Joshua Hearne

Fletcher and Gage

When we gather as a community to pray together, we really gather to do a lot of things. We sing and keep silence. We give thanks for the day fast passing into night, even as we also confess when we have taken it all for granted and when we have sinned. We listen as contemplatively as we can manage as one of us reads scripture. We listen for the Spirit hidden in the nooks and crannies of the words of our sister and brother. We talk about nothing as a way of talking about everything. But, we also come to a time to name some of the particular things for which we are praying.

Over the years, this time of naming particular prayer requests has developed its own unspoken and natural form. First, we hear the most pressing requests on people’s hearts—those requests that will not sit still for another second and leap from the mouths of dear friends as soon as they can. Second, we usually have a chorus of updates on sick family members, friends in recovery or trying to escape addiction, loved ones making big transitions, and people we know (or don’t know) who are either newly homeless or dangerously close to it. Third, we hear the regular requests that are ticked off like prayer beads every week, once again reminding us of our commitment not only to pray for others, but to carry each other in our prayers and thoughts.

Finally, we wait quietly for a few remaining prayers to be offered up hesitantly and with uncertain conviction. These last requests are the raw ones, the ones that don’t come easily or quickly, and can be hard to talk about. Offering these last prayers up to the room is a step in faith, trusting that those gathered will take up our messy, half-articulated worries and hurts with tender hands. This last kind of prayer request was what Fletcher offered one night.

Fletcher had lost a lot of hours at his job and now found it difficult to make ends meet. He was trying to get back on his feet, but was struggling—that’s one of the reasons he was staying in one of our hospitality rooms. So, as our prayers rounded out to silence, Fletcher first asked for us to pray for people who were having trouble in their jobs. Instead of asking us to pray for him, he asked for prayer for people who matched a description that was conspicuously like him. He had the voice to ask for prayer, just not for himself yet. We nodded our willingness to do so—this is, in fact, one of our regular prayers.  After all, so many of the people who call our community home know this struggle intimately.

But, then Fletcher named another person around the circle, Ed, and asked us to pray specifically that Ed might get the hours he needed at his job. He had the voice to name a person, just not himself yet. We nodded our willingness to do so, and Fletcher looked Ed in the eye and asked, “Because it’s hard, isn’t it?”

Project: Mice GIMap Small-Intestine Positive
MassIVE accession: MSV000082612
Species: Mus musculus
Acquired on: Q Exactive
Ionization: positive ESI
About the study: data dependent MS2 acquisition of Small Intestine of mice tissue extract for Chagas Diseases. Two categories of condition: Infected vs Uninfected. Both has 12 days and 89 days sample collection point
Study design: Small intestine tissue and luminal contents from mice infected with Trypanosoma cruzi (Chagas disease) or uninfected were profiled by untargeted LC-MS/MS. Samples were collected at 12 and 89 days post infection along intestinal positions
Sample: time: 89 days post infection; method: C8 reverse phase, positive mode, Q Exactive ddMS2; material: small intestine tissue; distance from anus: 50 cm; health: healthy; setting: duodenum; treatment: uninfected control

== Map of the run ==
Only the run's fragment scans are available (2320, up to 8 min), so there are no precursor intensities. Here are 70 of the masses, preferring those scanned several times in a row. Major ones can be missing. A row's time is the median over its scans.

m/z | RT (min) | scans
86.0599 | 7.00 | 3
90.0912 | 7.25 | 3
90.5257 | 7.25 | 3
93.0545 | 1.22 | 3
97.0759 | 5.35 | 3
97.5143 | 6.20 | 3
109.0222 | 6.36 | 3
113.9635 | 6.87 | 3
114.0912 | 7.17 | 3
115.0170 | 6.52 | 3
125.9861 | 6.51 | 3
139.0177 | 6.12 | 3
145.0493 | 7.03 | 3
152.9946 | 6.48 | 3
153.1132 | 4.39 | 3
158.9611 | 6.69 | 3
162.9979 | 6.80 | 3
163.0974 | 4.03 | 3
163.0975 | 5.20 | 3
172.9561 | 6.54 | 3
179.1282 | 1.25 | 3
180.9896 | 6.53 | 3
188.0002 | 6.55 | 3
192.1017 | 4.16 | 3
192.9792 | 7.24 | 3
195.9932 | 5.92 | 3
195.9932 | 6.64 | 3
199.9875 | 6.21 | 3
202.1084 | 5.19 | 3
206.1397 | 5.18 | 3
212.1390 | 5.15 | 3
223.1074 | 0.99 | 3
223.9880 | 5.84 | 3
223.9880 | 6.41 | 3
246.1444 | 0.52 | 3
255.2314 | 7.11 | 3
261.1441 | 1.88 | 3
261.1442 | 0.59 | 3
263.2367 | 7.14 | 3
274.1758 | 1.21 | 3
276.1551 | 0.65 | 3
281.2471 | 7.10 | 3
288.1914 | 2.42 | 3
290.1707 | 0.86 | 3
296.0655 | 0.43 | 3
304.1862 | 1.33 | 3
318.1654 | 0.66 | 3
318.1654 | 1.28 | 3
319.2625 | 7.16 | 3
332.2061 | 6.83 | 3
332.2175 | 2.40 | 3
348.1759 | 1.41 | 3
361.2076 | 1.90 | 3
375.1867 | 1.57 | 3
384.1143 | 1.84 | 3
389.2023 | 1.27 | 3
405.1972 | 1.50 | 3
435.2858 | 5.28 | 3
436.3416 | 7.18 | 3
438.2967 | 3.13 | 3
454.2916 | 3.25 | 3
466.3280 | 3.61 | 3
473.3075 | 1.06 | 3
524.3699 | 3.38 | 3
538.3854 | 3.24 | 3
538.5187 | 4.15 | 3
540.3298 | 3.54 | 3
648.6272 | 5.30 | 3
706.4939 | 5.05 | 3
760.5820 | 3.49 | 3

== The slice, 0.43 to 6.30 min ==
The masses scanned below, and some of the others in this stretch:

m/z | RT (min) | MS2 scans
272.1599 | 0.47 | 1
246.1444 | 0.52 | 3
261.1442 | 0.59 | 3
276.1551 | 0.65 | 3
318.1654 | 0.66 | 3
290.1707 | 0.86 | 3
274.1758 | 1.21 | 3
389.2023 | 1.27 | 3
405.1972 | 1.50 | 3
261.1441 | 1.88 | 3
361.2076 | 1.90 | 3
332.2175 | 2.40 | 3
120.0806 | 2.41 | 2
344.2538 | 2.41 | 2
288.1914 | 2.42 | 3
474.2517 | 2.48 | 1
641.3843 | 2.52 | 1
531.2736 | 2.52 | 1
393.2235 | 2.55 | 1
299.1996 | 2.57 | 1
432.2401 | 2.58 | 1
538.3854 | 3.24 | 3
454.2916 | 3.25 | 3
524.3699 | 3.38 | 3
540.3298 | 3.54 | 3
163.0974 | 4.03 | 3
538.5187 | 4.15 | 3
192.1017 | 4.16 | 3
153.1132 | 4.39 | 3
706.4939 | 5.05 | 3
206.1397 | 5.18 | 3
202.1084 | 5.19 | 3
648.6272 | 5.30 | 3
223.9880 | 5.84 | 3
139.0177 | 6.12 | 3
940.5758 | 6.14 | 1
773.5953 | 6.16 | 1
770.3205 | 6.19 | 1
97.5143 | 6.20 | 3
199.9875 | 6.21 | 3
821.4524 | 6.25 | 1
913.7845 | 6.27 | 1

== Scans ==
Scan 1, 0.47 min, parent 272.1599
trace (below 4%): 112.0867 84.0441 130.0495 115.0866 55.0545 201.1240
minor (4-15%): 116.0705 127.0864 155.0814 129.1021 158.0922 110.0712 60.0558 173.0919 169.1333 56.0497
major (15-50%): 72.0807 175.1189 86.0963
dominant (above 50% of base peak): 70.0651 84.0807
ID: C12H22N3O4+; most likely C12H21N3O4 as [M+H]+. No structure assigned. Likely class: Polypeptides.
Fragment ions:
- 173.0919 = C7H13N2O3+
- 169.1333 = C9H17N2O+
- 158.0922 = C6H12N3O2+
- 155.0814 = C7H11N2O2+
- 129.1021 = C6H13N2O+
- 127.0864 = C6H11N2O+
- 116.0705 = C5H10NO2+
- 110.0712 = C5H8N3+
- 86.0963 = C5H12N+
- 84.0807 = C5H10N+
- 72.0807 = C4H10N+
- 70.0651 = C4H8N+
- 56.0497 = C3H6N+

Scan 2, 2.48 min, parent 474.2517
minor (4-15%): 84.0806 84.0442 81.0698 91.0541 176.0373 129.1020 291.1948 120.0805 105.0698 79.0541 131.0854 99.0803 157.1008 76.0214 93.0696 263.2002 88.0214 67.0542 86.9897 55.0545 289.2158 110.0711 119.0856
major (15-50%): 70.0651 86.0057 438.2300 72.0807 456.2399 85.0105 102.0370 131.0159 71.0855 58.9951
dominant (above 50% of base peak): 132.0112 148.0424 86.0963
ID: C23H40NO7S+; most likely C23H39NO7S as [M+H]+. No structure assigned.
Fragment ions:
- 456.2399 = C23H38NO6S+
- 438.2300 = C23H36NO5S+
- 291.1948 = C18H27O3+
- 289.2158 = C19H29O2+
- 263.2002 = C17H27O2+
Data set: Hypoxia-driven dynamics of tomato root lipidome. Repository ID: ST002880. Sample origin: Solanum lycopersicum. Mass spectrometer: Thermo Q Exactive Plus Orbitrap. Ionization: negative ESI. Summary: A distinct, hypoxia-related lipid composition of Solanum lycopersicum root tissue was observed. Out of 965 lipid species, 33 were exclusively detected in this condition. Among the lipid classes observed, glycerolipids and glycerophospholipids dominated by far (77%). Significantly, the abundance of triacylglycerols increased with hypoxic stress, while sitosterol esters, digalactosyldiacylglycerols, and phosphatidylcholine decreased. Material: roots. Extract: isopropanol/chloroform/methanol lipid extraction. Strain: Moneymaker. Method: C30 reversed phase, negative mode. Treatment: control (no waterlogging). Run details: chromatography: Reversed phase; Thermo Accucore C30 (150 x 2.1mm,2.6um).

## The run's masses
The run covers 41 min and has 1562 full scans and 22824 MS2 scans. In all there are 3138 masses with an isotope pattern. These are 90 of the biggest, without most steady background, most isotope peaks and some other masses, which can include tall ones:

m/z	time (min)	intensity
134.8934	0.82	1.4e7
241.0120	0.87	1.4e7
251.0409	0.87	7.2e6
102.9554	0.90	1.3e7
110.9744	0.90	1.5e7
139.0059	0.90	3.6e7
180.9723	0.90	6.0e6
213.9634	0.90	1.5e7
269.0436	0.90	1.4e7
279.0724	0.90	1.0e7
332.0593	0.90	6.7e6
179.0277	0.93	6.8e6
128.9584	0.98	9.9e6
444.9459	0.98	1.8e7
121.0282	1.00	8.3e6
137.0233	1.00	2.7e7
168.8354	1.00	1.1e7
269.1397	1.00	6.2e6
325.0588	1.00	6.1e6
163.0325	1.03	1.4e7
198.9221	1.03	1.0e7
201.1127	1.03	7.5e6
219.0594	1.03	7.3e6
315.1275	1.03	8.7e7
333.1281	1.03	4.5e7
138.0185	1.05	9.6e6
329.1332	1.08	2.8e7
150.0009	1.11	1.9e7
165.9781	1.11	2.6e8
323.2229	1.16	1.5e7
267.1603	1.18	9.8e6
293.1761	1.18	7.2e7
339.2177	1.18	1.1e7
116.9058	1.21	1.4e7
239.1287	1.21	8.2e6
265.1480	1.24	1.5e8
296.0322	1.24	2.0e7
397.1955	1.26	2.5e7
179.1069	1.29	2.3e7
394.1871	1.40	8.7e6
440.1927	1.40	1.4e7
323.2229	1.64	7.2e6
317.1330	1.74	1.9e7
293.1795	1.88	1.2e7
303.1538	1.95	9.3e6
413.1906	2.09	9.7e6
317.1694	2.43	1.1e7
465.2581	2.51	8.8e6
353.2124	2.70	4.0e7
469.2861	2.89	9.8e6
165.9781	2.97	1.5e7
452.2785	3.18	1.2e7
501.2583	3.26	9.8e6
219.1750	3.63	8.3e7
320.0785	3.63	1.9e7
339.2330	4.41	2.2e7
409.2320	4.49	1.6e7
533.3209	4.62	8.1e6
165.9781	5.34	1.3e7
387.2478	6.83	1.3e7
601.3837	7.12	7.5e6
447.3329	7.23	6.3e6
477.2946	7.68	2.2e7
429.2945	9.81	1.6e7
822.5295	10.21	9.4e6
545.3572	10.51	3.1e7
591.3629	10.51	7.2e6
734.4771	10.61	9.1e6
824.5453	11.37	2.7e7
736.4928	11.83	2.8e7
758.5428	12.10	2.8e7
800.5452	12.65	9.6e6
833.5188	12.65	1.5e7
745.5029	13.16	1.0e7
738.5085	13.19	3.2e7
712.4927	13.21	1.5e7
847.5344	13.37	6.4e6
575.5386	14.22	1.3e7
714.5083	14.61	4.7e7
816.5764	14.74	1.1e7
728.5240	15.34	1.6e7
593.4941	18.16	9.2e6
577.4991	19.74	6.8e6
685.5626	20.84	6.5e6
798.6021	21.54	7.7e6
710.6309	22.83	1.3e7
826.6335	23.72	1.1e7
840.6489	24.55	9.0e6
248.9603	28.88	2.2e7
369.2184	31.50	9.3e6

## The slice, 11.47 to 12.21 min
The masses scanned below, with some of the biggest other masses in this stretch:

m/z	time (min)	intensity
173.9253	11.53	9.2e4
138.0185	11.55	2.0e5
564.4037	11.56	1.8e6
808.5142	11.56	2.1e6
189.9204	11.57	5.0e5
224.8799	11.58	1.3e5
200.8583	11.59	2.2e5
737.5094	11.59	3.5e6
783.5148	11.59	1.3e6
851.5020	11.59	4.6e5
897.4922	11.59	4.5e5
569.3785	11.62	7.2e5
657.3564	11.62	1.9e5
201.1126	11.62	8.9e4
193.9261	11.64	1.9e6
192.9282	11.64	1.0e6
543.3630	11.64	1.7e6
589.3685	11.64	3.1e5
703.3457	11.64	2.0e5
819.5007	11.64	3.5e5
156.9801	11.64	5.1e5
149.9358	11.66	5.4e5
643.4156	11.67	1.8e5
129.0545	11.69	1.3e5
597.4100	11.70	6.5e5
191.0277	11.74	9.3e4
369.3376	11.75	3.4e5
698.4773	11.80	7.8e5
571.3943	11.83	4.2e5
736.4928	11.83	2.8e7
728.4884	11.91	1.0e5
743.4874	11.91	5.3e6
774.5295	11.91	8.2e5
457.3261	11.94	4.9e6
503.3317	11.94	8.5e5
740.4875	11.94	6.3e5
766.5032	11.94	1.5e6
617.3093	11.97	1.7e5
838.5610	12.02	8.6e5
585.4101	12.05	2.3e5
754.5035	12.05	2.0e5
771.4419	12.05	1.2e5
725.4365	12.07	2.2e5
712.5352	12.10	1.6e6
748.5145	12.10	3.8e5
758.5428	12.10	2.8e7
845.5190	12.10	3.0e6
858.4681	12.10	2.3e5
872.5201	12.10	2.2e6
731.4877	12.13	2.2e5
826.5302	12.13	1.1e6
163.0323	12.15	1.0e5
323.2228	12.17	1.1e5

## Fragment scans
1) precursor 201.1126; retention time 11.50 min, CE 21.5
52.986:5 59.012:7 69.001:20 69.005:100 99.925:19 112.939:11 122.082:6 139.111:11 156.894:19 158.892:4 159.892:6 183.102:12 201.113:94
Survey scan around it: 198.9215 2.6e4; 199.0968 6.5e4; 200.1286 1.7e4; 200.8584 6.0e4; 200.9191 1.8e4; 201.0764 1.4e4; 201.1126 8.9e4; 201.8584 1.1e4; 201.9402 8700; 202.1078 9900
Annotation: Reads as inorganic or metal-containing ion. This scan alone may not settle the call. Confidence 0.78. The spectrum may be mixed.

“Can I do something right now?” asked Gage, our brother who had recently been released from jail and reunited with his fiancé. Gage hadn’t been with us too long, but was eager to leave his past behind and be a part of something like our little community. Helpful to a fault, but occasionally reserved in groups, his request was something of a surprise as I was distracted, trying to figure out how to let Fletcher know we’d be praying for his job situation even if he couldn’t ask for himself, yet.

By the time I had begun to nod to Gage, he had already bowed his head and began praying spontaneously for Fletcher. “Lord God, we know you care about Fletcher, Ed, and everybody, so we want to care, too. Help Fletcher get the hours he needs and to know that you love him and we do, too. Amen.” It wasn’t a fancy prayer, but it communicated something vitally important: we knew, we cared, and we were listening—even if he couldn’t ask for himself, yet.

“Thanks,” Fletcher whispered. Gage nodded silently and looked away, ready for the attention to shift somewhere else in the circle.

“Let’s not forget to pray for Gage, too,” I added, “he’s still looking for a job, right?”

We prayed for Gage, Ed, and Fletcher, and we prayed for the 45% of homeless people in our country who have a job, but can’t get enough hours to make ends meet. We prayed for the words to say when we gathered together, but also to know when silence is the best prayer we can offer. We prayed for sisters and brothers who find it hard to pray for themselves, but easy to pray for others. We did all this, because we want to be people who gather up prayers and honor them all with tender hands. Wrapped in the prayers of the community, we’re all learning how to pray for ourselves by praying for each other.

This post originally appeared here, and is used with the author’s permission.

Joshua Hearne

Joshua Hearne

Joshua is a storyteller and a leader and member of Grace and Main Fellowship, an intentional Christian community devoted to hospitality, prayer, and discipleship. He is the executive director of Third Chance Ministries, which identifies, develops, and supports missionaries who gather together and nurture intentional Christian communities of hospitality and service in areas of profound need.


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